A research team funded by billionaire Paul Allen has found the wreckage of the storied World War II aircraft carrier USS Lexington (CV-2), which was sunk during the Battle of the Coral Sea. The crew of the Research Vessel Petrel found Lexington at a depth of 3,000 meters resting on the floor of the Coral Sea more than 500 miles off the eastern coast of Australia.
“Lexington was on our priority list because she was one of the capital ships that was lost during WWII,” said Robert Kraft, Allen’s director of subsea operations. “Based on geography, time of year and other factors, I work with Paul Allen to determine what missions to pursue. We’ve been planning to locate the Lexington for about six months and it came together nicely.”
Originally built as a battlecruiser, Lexington was later converted into one of the U.S. Navy’s first aircraft carriers to comply with the Washington Naval Treaty of the interwar years. Together with USS Yorktown (CV-5), Lexington led a task force of nine cruisers and thirteen destroyers against a larger Japanese force consisting of three carriers, nine cruisers and fifteen destroyers during the battle, which took place May 4–8, 1942. While the Coral Sea was a strategic victory for the allies, Lexington was so badly damaged, she had to be scuttled to prevent her from falling into Japanese hands.
“As the son of a survivor of the USS Lexington, I offer my congratulations to Paul Allen and the expedition crew of Research Vessel (R/V) Petrel for locating the ‘Lady Lex,’ sunk nearly 76 years ago at the Battle of Coral Sea,” Adm. Harry B. Harris, USN, Commander, United States Pacific Command, said in a statement. “We honor the valor and sacrifice of the ‘Lady Lex's’ sailors—all those Americans who fought in World War II—by continuing to secure the freedoms they won for all of us.”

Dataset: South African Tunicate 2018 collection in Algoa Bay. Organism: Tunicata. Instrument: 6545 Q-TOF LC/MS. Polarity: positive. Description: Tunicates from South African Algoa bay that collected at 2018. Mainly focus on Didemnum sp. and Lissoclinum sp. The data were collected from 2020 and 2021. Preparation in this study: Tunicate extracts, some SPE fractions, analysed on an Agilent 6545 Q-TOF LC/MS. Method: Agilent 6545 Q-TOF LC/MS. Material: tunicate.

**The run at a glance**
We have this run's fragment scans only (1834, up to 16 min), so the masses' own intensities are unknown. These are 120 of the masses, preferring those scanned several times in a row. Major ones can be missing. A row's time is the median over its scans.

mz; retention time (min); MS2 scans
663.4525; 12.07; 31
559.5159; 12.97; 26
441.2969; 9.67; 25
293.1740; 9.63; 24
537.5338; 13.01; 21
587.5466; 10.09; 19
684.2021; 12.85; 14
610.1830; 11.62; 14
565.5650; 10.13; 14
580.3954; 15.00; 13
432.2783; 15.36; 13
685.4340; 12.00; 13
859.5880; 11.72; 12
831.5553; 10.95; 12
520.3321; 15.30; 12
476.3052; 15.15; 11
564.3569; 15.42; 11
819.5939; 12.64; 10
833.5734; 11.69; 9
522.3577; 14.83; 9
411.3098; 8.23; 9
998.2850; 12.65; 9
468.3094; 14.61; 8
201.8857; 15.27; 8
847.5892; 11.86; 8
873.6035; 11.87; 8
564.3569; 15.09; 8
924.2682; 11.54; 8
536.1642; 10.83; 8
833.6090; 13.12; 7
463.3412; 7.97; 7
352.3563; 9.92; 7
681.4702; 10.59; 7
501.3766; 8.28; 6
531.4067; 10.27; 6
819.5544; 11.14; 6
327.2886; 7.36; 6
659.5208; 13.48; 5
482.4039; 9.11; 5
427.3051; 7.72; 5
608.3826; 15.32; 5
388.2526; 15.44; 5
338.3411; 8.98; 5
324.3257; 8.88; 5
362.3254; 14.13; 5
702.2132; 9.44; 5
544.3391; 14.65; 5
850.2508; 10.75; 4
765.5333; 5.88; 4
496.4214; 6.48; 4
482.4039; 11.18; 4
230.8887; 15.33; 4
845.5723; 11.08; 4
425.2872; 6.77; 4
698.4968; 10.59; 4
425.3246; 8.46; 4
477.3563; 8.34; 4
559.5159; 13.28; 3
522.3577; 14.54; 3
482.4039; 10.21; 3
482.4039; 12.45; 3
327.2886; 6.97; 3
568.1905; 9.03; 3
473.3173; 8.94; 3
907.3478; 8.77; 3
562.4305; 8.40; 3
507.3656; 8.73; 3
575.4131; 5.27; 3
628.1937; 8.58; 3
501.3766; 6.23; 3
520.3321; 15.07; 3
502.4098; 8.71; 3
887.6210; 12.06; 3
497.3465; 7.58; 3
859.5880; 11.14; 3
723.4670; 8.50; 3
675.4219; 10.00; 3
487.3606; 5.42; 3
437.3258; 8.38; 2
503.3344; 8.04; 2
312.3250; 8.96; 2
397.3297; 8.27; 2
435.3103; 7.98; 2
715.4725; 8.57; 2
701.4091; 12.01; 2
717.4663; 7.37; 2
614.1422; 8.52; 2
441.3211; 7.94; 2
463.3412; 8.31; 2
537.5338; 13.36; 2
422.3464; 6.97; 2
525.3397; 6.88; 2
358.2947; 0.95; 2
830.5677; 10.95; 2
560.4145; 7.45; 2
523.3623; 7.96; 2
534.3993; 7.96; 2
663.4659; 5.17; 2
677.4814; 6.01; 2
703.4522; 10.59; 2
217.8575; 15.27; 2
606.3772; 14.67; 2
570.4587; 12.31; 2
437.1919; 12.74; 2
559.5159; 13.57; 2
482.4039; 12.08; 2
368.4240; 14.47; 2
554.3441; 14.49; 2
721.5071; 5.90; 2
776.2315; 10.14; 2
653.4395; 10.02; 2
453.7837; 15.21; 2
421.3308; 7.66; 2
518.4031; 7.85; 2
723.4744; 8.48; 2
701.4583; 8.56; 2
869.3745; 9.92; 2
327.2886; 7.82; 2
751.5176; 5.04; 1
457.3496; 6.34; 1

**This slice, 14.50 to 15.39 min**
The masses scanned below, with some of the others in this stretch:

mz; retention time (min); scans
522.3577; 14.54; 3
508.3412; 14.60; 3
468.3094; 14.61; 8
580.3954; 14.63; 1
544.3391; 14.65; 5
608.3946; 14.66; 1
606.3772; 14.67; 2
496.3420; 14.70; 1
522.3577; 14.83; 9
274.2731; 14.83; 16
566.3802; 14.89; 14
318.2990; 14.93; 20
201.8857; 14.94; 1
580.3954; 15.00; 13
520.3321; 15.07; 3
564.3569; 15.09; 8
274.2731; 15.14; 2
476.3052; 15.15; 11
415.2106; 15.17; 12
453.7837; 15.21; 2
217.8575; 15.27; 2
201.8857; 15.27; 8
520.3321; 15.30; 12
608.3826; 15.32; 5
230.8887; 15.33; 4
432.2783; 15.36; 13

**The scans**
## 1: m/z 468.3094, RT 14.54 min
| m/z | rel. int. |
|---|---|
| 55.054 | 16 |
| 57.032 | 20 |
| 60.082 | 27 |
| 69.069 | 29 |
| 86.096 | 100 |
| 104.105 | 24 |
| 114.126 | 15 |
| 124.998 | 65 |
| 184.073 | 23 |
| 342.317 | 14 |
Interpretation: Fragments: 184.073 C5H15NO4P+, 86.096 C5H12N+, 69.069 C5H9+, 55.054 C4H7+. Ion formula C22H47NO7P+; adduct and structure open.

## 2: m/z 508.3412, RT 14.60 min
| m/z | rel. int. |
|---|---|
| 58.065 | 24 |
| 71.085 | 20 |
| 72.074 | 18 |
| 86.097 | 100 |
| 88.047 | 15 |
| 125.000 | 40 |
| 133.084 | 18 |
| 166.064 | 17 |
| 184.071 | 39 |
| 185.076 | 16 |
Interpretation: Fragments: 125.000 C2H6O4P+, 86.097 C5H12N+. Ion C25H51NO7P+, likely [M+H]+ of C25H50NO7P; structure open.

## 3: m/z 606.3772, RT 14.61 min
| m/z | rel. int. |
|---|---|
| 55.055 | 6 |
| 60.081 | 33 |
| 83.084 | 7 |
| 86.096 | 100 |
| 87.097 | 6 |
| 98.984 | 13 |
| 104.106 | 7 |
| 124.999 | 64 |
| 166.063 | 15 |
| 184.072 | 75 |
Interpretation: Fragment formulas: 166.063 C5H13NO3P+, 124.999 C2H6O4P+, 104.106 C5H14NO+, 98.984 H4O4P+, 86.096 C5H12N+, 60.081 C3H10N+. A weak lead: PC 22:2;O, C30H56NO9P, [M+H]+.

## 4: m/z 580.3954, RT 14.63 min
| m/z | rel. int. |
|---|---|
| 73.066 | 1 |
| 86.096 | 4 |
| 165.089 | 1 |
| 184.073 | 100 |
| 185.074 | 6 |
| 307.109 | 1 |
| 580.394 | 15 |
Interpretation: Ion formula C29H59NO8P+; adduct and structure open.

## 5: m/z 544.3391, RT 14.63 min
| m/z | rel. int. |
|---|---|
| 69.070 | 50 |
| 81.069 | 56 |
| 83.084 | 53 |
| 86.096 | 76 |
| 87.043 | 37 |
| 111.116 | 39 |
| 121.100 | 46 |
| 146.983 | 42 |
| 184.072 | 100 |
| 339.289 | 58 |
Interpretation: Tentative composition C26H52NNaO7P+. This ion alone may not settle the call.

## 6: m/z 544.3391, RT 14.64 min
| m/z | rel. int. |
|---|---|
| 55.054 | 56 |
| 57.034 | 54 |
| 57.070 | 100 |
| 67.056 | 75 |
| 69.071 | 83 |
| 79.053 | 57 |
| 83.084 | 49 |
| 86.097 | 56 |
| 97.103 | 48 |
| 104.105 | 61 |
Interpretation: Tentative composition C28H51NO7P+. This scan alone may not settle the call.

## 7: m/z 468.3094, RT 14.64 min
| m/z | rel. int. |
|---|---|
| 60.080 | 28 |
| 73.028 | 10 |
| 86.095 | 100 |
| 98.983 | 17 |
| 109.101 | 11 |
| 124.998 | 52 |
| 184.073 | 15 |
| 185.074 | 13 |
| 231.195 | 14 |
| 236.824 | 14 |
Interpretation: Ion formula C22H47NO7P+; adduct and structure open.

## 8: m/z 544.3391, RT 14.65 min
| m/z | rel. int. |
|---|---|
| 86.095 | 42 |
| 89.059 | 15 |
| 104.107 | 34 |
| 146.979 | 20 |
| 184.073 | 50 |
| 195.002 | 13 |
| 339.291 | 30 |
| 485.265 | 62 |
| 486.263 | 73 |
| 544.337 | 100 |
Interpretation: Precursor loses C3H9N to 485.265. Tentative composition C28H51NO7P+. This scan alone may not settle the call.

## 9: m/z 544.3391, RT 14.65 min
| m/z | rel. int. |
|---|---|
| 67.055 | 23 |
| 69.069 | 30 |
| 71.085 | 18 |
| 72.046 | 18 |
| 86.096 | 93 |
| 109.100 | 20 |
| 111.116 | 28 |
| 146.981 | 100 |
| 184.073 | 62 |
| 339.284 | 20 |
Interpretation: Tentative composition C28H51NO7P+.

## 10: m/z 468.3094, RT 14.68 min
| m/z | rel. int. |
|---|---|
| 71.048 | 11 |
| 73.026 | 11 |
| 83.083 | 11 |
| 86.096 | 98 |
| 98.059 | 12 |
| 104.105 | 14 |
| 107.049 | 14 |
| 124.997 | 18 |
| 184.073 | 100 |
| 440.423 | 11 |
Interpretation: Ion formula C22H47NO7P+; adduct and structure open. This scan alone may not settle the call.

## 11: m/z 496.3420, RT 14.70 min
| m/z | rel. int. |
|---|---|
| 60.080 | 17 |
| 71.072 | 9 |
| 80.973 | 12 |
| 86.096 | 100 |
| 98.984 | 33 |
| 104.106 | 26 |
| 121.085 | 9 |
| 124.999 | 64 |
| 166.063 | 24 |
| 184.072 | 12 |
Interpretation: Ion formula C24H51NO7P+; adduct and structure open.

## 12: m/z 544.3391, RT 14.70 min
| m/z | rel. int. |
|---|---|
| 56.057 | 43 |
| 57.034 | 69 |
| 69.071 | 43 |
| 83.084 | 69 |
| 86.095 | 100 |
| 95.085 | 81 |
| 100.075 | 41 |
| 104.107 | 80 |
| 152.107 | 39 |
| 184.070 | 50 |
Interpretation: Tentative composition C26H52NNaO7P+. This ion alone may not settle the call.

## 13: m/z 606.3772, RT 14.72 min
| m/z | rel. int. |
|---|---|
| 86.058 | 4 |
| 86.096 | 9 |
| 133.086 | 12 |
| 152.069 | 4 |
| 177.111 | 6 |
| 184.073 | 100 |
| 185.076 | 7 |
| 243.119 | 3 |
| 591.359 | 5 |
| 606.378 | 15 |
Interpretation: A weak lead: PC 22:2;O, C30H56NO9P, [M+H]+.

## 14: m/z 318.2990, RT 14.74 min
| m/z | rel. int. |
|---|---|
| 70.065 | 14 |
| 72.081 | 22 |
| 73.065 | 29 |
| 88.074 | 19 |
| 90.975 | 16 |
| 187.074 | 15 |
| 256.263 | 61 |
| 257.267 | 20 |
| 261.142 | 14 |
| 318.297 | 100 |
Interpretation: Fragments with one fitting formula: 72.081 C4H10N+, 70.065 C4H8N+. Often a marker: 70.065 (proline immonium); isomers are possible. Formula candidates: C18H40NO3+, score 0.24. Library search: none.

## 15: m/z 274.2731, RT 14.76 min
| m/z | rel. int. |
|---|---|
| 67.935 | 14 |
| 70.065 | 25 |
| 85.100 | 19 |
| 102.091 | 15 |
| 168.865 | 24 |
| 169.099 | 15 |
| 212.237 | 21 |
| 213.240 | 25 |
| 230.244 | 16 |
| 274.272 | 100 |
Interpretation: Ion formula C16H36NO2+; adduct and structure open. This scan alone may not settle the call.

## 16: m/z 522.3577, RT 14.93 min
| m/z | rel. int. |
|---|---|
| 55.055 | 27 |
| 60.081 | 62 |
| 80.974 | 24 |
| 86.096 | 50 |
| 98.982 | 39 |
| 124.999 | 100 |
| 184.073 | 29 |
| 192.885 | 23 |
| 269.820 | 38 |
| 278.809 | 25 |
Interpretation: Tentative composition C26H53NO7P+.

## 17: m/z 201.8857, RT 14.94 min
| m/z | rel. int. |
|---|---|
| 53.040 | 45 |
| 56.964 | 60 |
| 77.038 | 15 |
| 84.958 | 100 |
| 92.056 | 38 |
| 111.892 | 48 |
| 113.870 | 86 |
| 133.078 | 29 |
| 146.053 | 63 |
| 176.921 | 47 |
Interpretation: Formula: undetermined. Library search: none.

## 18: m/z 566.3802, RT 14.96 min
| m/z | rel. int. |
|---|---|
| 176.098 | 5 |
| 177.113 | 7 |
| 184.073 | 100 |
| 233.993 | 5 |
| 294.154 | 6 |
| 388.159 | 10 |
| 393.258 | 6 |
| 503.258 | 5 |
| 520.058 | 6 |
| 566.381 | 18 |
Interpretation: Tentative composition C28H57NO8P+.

Paul Allen also paid tribute to Lexington and her crew. “To pay tribute to the USS Lexington and the brave men that served on her is an honor,” said Paul Allen. “As Americans, all of us owe a debt of gratitude to everyone who served and who continue to serve our country for their courage, persistence and sacrifice.”
Harris emphasized that today’s U.S. Navy continues the tradition of its World War II forbearers. “Our Navy's strength comes from those who have gone before. This is our heritage. Our Navy's strength comes from those who serve now. This is who we are,” Harris said. “No one should doubt that today's warriors are ready to fight tonight and win. We help secure the peace in the Indo-Pacific today alongside our allies and partners, including Australia, where I am currently visiting to meet with my counterparts and reinforce our amazing alliance. I'll visit the Australian War Memorial to honor those Australians who also paid the ultimate sacrifice in defending freedom across the globe. Alongside our allies, friends and partners, bound together by shared values, the United States is committed to maintaining a free and open Indo-Pacific, which has brought security and economic prosperity to all who live in this critical region."
Dave Majumdar is the defense editor for The National Interest. You can follow him on Twitter: @davemajumdar.
Image: Wikimedia Commons